• Ad hominem: attacking their opponents personally rather than the arguments they were making.
• Straw person: misrepresenting Remainers as ardent EU apparatchiks in order to disredit them.
• Arguing from one thing to another: Because we don’t like the EU, the EU is therefore abhorrent.
• False dichotomy: if the EU is not perfect, then it must be terrible.
This is pretty much the full house of logical flaws – and the Brexit debate seems to have fallen foul of virtually all of them.
The final step of critical analysis is to look for plausible alternatives to evaluate against the main claim. The main one, which seems to be that the EU is a neo-liberal threat/a bullying dictatorship/in the pay of big business/responsible for the decline of Britain/undemocratic, requires answers to certain questions about the current nature and behaviour of that organisation. Here are ten which in my view needed answers:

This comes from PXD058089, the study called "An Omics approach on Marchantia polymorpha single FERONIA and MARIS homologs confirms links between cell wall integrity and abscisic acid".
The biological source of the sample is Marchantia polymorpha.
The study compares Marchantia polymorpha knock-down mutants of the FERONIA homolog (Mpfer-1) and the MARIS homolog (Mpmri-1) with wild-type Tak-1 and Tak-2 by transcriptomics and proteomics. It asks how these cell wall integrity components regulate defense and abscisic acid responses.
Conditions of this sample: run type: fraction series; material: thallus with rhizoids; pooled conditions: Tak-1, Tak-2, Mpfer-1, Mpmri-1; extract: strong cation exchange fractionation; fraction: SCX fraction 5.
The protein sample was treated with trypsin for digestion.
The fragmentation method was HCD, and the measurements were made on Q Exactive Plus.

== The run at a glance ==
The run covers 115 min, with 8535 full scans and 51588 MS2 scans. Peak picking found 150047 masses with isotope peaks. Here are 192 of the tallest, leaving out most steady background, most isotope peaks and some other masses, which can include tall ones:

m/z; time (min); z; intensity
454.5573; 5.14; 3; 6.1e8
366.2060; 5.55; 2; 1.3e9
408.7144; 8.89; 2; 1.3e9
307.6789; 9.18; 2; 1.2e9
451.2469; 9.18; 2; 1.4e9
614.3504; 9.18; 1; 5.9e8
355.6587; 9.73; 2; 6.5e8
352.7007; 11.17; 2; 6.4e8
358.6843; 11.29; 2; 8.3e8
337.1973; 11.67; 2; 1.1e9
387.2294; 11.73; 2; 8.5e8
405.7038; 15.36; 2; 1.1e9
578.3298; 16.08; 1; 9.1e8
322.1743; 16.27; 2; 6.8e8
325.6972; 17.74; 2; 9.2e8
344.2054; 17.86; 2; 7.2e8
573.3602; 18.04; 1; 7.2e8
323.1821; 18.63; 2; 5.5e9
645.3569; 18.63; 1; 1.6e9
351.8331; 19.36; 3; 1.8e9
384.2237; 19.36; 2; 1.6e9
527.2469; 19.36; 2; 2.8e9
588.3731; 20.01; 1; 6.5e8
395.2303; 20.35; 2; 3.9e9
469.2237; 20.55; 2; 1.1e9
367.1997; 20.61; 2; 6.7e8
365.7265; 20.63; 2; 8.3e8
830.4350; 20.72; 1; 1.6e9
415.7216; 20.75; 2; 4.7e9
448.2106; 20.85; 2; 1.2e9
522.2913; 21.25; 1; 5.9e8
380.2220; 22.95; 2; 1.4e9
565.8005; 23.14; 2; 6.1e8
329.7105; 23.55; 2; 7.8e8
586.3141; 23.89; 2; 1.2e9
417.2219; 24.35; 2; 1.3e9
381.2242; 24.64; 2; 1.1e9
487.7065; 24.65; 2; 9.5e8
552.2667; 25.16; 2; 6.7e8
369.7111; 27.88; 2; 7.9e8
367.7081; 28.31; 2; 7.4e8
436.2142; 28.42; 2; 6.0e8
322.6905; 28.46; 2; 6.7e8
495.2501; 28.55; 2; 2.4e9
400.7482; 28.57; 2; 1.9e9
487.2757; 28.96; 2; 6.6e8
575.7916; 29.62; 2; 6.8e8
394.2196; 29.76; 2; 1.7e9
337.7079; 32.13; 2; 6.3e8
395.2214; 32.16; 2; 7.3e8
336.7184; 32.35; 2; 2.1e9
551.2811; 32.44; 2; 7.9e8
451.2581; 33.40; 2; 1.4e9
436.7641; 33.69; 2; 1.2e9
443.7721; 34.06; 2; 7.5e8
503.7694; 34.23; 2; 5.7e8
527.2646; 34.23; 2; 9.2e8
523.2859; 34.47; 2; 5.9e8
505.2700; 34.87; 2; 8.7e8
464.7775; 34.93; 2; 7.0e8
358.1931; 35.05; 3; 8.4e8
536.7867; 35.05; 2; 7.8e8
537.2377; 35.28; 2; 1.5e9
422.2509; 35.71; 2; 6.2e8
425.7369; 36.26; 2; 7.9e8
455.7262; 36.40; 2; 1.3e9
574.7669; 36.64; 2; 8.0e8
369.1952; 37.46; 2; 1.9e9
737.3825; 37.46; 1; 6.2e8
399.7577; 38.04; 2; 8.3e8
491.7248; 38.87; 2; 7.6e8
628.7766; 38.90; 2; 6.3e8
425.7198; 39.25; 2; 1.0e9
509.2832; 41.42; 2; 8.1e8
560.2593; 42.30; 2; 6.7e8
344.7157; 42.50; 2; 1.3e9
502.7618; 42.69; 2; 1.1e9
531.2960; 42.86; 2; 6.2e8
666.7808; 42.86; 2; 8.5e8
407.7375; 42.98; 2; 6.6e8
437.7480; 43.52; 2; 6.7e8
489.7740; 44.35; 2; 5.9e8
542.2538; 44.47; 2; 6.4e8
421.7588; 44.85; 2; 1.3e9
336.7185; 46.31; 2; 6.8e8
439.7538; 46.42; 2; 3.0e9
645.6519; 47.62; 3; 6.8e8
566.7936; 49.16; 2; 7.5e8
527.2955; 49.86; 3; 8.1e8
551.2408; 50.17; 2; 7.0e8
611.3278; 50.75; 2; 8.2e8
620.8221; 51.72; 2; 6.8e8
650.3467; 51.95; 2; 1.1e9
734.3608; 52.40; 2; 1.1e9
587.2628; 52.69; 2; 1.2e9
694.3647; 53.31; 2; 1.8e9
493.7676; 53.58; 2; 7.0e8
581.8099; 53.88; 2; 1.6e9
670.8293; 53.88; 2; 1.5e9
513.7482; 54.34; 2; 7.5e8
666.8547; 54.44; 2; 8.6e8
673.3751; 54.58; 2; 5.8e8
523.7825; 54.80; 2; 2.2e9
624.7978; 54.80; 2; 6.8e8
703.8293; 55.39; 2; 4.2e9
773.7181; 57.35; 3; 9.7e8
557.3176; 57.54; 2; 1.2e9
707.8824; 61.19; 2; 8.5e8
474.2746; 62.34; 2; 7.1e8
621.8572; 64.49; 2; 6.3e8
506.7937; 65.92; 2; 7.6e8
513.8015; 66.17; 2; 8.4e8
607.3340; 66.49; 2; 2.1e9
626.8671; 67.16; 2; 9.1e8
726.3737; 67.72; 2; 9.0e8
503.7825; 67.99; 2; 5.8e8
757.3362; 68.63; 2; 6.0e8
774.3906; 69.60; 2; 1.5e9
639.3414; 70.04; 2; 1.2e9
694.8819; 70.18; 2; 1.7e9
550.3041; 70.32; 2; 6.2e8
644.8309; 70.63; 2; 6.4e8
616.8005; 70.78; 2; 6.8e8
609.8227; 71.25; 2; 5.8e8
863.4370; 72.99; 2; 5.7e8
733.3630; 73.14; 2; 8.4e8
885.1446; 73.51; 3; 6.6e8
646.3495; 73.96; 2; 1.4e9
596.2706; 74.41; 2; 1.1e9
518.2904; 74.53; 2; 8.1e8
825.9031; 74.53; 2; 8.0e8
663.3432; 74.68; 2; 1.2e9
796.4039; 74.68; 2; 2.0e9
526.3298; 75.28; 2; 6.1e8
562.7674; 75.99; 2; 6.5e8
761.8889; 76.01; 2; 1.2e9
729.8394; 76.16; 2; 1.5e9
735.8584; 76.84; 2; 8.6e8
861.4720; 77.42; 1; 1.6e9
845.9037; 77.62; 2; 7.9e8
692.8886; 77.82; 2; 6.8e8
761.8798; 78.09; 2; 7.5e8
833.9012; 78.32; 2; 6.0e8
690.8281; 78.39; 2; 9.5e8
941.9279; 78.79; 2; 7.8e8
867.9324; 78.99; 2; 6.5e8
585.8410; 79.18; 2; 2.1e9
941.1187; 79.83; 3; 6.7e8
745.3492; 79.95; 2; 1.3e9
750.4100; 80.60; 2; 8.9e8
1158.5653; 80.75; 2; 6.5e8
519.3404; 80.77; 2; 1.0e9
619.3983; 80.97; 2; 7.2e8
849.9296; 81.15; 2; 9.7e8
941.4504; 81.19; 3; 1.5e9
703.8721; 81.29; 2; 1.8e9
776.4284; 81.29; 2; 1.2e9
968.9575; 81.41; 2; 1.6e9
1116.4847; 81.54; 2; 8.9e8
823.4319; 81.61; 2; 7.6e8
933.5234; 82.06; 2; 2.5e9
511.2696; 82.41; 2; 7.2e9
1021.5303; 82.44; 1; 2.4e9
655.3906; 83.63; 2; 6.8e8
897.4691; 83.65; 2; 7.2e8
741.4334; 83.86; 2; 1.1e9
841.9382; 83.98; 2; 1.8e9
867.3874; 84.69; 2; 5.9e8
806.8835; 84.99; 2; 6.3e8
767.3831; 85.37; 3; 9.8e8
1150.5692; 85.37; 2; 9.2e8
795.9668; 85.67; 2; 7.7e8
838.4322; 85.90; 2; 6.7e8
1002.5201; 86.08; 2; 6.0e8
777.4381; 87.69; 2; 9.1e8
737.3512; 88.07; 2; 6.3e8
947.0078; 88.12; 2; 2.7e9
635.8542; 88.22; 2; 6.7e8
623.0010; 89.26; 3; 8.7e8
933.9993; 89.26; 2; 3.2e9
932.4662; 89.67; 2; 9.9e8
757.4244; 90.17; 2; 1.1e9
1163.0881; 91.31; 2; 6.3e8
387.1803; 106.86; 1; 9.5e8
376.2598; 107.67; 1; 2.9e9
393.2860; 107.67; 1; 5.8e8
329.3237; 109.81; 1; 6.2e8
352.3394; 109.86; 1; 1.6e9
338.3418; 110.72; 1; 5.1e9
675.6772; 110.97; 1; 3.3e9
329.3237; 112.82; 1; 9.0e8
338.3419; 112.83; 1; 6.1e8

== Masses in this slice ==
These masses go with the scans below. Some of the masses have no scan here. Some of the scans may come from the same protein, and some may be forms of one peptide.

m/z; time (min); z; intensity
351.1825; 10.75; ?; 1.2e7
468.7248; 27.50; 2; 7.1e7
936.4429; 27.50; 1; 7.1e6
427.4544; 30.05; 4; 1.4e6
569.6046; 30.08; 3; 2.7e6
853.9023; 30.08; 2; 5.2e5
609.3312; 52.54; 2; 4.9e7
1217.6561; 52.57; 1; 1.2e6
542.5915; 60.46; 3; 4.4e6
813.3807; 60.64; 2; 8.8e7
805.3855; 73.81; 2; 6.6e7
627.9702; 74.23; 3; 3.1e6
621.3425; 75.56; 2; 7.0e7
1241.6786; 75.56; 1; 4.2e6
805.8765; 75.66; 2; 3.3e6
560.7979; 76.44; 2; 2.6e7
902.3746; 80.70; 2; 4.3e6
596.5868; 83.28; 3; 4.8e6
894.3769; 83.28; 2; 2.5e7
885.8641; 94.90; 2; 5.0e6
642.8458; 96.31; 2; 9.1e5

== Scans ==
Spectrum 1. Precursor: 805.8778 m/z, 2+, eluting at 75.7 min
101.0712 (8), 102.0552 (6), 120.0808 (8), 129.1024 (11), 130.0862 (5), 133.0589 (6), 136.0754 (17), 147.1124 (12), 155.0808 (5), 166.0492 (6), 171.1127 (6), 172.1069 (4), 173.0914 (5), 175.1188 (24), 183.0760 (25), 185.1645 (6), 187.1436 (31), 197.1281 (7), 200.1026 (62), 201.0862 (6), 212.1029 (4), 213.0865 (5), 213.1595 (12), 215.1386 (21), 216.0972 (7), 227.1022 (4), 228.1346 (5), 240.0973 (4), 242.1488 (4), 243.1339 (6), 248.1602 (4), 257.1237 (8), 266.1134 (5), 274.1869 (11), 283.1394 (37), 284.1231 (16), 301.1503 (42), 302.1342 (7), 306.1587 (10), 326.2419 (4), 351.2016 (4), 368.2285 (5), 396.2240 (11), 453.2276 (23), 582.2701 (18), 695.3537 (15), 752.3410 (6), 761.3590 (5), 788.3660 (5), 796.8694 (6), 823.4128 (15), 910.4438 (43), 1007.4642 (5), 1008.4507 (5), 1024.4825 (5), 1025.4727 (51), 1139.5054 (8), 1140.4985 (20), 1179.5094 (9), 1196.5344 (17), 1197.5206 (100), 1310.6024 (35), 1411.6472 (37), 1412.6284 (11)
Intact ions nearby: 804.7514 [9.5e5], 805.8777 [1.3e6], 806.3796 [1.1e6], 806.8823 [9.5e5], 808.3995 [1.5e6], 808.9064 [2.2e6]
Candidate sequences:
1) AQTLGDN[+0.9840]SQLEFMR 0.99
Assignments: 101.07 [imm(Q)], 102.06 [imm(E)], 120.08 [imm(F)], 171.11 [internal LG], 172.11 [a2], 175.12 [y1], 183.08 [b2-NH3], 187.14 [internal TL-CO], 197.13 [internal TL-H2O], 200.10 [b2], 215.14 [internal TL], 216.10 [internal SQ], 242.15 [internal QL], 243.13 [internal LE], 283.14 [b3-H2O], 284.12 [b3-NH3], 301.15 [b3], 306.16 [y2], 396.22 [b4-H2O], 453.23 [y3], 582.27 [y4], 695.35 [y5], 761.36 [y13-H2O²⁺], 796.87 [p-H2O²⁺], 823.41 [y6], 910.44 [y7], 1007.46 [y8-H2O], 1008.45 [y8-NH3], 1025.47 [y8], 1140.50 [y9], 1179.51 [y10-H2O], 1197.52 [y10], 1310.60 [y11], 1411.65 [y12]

1. If the EU is ‘anti-citizen’, what is the purpose and effect of social programmes, such as the Social Chapter, the Working Time Directive, the Charter of Fundamental Rights etc.?
2. If it is in the pocket of big business, what is the purpose and effect of programmes such as the WEEE directive, the CE safety mark etc, all of which add costs to all (but especially big) businesses? Why did it, for example, also impose limits on mobile phone roaming charges?
3. If the EU is a centralising body, what is the purpose and effect of Subsidiarity, and why does it pump significant funds into regional aid?
4. If the EU is undemocratic, why does it require unanimity between member states for all of its major decisions (such as approving Brexit)?
5. If the EU is undemocratic, what is the purpose and effect of direct elections to one of its three main institutions, and indirect elections to the second (via national elections)?